Alyssa Crittenden

Associate Professor of Anthropology
Expertise: Anthropology, Nutrition, Human Evolutionary Biology, Hunters and Gatherers, Human Ecology

Biography

Alyssa Crittenden is an anthropologist who studies the relationship between human behavior and the environment (ecological, political, and social). She seeks to better understand the links between diet, reproduction, growth and development, and maternal, infant, and child health and behavior. Her research interests fall within the domains of Biological Anthropology, Behavioral Ecology, Political Ecology, Medical Anthropology, and Applied Evolutionary Anthropology.

Most of her research has been done in collaboration with the Hadza of Tanzania, East Africa — one of the world’s last remaining hunting and gathering populations — who she has worked with since 2004. She is currently working with members of the Hadza community to explore how women and children’s health is impacted by environmental change, political policy, shifts in diet composition, and ethnotourism. Dr. Crittenden has also recently begun several large-scale studies on the behavioral and demographic characteristics of co-sleeping mothers (who bedshare with their infants) all around the world, including in the US.

Her work is published in top-tier academic journals as well as highlighted in popular outlets, such as The New York Times, Smithsonian, National Geographic, the BBC, Psychology Today, and on National Public Radio. She is committed to the open science movement and works to share her research findings with public media domains.

Education

  • Ph.D., Biological Anthropology, University of California, San Diego
  • M.A., Anthropology, University of California, San Diego
  • B.A., Anthropology, University of California, Santa Cruz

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food & nutrition, psychology & human behavior

Alyssa Crittenden In The News

The Great Courses Daily
June 25, 2020
The diminishing sugar demand took a worldwide pandemic to occur, according to Bloomberg. “The global closure of restaurants, sports arenas, and cinemas means sugar demand will drop this season for the first time in four decades,” the article said. “Drink and confectionery sales at giants including Coca-Cola Co. and Nestle SA have fallen, and while economies start to reopen, it’s unclear how quickly demand will recover as incomes and employment fall.”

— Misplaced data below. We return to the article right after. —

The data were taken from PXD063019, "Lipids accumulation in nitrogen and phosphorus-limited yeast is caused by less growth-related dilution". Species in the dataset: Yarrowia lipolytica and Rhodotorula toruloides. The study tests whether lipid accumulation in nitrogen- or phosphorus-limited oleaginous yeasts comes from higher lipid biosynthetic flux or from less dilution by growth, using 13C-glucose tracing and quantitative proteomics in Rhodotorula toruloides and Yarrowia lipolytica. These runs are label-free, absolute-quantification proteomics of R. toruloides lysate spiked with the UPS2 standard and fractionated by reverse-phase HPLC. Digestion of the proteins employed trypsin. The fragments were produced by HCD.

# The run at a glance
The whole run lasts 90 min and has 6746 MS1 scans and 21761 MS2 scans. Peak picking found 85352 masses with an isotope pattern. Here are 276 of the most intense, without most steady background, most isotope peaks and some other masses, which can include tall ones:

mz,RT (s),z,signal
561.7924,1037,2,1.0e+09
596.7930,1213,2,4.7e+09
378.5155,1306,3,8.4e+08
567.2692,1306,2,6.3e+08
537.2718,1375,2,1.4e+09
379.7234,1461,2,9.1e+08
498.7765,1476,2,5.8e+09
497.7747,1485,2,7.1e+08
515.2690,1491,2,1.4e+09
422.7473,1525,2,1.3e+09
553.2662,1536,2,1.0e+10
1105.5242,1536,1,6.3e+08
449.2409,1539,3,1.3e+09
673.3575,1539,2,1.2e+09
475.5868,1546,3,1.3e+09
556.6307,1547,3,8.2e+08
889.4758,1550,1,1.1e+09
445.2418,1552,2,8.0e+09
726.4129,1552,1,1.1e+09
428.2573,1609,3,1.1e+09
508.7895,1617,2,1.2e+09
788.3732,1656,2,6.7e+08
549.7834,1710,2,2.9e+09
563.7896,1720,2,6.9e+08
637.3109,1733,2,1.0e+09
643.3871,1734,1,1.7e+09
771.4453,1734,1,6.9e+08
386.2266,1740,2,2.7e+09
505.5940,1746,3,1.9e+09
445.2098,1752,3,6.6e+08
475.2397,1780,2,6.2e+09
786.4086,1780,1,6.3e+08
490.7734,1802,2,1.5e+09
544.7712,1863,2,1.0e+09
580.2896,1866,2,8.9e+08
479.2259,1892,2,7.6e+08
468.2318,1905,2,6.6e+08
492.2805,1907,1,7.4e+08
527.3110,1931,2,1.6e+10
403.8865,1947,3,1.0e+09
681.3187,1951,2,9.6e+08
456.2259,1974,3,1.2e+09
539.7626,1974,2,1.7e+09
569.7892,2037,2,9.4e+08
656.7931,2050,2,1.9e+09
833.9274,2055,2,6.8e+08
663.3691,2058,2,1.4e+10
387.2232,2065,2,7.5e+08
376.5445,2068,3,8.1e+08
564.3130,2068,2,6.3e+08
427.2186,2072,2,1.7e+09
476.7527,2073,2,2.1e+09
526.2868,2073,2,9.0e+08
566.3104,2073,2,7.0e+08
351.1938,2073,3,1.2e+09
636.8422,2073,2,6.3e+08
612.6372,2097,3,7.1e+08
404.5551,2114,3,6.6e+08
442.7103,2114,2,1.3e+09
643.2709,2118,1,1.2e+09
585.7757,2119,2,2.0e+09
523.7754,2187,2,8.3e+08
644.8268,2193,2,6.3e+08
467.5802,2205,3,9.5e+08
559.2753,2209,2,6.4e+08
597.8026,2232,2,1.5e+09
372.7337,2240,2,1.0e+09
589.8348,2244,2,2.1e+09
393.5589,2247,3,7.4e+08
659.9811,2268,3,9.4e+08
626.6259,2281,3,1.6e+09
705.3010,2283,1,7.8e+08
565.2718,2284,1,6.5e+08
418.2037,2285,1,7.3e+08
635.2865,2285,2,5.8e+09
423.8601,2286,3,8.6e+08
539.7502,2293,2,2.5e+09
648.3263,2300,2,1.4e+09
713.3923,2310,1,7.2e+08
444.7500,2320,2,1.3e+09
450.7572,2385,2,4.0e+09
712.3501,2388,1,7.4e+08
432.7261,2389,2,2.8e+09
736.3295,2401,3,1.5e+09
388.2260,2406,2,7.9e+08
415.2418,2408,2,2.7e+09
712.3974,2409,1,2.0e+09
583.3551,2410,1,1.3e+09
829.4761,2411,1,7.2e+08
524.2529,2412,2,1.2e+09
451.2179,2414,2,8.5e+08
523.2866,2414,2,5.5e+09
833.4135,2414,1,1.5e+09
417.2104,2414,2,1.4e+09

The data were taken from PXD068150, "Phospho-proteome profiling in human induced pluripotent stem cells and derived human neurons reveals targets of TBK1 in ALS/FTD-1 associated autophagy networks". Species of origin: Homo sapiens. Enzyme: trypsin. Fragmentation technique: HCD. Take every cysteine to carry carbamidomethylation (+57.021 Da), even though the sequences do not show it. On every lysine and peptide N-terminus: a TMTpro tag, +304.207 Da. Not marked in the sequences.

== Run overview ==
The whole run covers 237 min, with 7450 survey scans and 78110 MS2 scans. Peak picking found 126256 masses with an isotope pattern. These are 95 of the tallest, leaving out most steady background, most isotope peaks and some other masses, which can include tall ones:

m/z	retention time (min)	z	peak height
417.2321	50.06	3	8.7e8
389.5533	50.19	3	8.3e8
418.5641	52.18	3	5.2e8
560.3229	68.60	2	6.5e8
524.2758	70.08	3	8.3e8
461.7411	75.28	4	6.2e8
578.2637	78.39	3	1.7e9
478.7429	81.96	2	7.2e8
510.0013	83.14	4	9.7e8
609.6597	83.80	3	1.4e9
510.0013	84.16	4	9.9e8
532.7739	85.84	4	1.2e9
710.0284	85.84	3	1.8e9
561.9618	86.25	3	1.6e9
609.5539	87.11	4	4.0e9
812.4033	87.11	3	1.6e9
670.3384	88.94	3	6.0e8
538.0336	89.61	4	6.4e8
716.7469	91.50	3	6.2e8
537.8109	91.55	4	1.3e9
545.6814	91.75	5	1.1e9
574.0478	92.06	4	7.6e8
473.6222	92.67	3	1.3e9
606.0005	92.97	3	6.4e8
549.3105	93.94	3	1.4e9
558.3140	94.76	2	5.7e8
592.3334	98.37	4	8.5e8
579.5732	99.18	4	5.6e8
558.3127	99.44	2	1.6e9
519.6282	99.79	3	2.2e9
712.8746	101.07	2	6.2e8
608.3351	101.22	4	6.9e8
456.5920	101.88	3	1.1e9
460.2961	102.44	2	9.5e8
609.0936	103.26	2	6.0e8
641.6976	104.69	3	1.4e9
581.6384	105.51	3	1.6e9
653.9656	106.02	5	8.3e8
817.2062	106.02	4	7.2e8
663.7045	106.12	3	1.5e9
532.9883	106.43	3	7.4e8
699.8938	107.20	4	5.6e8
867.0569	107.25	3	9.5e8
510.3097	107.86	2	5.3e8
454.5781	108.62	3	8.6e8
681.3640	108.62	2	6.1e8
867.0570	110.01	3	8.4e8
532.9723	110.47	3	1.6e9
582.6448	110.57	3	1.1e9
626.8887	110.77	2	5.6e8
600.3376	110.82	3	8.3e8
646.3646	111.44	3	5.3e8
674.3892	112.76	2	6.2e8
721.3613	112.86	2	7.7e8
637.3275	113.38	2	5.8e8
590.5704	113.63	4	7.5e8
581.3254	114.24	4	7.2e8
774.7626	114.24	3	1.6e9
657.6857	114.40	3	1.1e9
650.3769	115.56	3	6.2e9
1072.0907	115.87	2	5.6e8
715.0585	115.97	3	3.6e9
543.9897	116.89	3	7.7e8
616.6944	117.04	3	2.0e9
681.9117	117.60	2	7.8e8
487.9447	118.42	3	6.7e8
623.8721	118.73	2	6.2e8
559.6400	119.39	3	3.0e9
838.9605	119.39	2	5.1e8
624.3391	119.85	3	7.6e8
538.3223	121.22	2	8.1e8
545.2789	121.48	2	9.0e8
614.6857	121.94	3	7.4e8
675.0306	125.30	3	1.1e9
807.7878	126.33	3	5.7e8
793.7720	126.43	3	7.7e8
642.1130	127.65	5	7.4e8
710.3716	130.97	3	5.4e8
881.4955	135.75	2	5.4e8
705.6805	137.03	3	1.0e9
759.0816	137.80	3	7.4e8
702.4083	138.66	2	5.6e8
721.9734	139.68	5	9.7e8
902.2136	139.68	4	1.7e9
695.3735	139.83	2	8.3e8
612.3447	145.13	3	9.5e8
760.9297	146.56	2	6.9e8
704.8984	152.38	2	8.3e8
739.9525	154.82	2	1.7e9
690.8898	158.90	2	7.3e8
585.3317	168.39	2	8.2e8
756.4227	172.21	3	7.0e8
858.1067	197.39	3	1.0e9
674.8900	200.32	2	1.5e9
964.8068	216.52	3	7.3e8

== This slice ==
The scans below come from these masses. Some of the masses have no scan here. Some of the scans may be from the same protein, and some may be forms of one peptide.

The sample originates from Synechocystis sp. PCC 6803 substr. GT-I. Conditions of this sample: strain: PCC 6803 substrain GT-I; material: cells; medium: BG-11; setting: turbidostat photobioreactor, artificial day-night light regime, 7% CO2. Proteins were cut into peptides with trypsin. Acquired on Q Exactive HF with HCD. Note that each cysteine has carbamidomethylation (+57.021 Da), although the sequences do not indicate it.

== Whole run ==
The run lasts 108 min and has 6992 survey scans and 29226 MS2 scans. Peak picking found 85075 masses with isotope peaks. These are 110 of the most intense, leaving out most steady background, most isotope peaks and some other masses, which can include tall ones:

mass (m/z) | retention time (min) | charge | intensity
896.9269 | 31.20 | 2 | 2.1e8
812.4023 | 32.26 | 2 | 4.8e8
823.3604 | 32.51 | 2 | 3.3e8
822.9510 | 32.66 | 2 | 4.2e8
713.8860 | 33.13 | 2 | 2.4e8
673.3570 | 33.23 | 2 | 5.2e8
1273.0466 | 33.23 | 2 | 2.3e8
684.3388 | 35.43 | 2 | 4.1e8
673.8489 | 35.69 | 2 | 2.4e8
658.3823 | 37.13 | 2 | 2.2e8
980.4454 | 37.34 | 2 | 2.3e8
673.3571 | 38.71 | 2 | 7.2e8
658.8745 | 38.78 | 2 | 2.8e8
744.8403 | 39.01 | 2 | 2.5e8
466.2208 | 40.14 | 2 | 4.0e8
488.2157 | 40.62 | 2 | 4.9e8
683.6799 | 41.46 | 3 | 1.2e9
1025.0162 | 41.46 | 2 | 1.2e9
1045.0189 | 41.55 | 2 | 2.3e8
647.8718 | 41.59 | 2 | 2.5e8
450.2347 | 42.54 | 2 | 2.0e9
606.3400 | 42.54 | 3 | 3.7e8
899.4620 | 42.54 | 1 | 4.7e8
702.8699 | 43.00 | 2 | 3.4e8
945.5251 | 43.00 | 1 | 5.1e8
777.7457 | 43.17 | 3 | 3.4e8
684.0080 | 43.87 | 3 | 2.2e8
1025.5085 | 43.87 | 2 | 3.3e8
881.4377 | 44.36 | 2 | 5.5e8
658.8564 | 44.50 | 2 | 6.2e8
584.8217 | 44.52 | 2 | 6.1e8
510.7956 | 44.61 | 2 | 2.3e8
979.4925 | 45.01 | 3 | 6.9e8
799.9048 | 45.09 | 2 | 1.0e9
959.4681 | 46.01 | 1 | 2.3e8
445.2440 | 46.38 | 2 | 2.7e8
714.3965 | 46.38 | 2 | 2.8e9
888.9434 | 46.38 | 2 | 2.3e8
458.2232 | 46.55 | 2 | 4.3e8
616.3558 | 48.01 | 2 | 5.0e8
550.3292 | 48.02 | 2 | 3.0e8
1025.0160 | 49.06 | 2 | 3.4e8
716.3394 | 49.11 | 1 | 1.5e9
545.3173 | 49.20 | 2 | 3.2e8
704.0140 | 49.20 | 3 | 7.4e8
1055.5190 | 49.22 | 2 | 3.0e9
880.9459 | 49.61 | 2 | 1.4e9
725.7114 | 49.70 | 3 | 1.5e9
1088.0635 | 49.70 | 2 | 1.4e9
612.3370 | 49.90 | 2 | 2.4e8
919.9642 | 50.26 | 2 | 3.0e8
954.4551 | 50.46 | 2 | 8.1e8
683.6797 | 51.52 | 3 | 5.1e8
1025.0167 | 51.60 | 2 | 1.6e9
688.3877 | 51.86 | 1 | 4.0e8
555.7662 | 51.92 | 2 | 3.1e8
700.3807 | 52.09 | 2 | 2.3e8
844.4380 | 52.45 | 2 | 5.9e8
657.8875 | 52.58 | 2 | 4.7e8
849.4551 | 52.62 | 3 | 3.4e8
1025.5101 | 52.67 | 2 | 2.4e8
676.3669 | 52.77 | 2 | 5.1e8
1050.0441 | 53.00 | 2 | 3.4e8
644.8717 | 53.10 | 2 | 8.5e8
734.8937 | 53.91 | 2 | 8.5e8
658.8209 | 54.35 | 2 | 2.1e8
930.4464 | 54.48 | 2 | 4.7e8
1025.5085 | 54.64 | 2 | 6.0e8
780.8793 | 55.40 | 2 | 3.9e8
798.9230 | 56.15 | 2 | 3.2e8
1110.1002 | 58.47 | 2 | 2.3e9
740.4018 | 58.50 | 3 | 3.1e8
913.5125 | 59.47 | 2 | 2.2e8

BBC
June 1, 2020
Dan Saladino looks at the legal and illegal trade in wild meat. Links made between Covid-19 and wild animals has led to calls for a total ban. This could be a mistake Dan explains.
Inverse
February 19, 2020
Humans are one of the most successful species on the planet: We live on frozen continents and arid deserts, create tools that help us survive and even push the boundaries of our biology. Our ingenuity and adaptability serve as our species' superpowers, but the origins of that power may be found in unexpected places — like the armpit sweat of our closest living relatives.
The Great Courses Daily
December 23, 2019
According to the Natural Resources Defense Council (NRDC) report, when it comes to food waste, “the cost estimate for the average family of four is $1,365 to $2,275 annually.” The exact figures on what contributes to American food waste were unavailable, but “in the United Kingdom, about two-thirds of household waste is due to food spoilage from not being used on-time; whereas, the other one-third is caused by people cooking or serving too much.”

Articles Featuring Alyssa Crittenden

UNLV campus
ResearchJanuary 26, 2018
Three faculty garner 2018 Barrick Scholar Awards for their extensive research achievements.
Alyssa Crittenden
ResearchDecember 26, 2017
UNLV researchers made international headlines this year with their discoveries. Here's a round up of some of our top stories of 2017.
A student and faculty member examine an experiment under magnification.
ResearchAugust 11, 2017
McNair/AANAPISI programs for low-income, first-generation students matches undergrads with faculty mentors that share their focus and goals.
UNLV professor Alyssa Crittenden with members of the Hadza of Tanzania.
Campus NewsJuly 11, 2017
UNLV joint study finds that elusive sleep patterns as humans age may have evolved to ensure safety.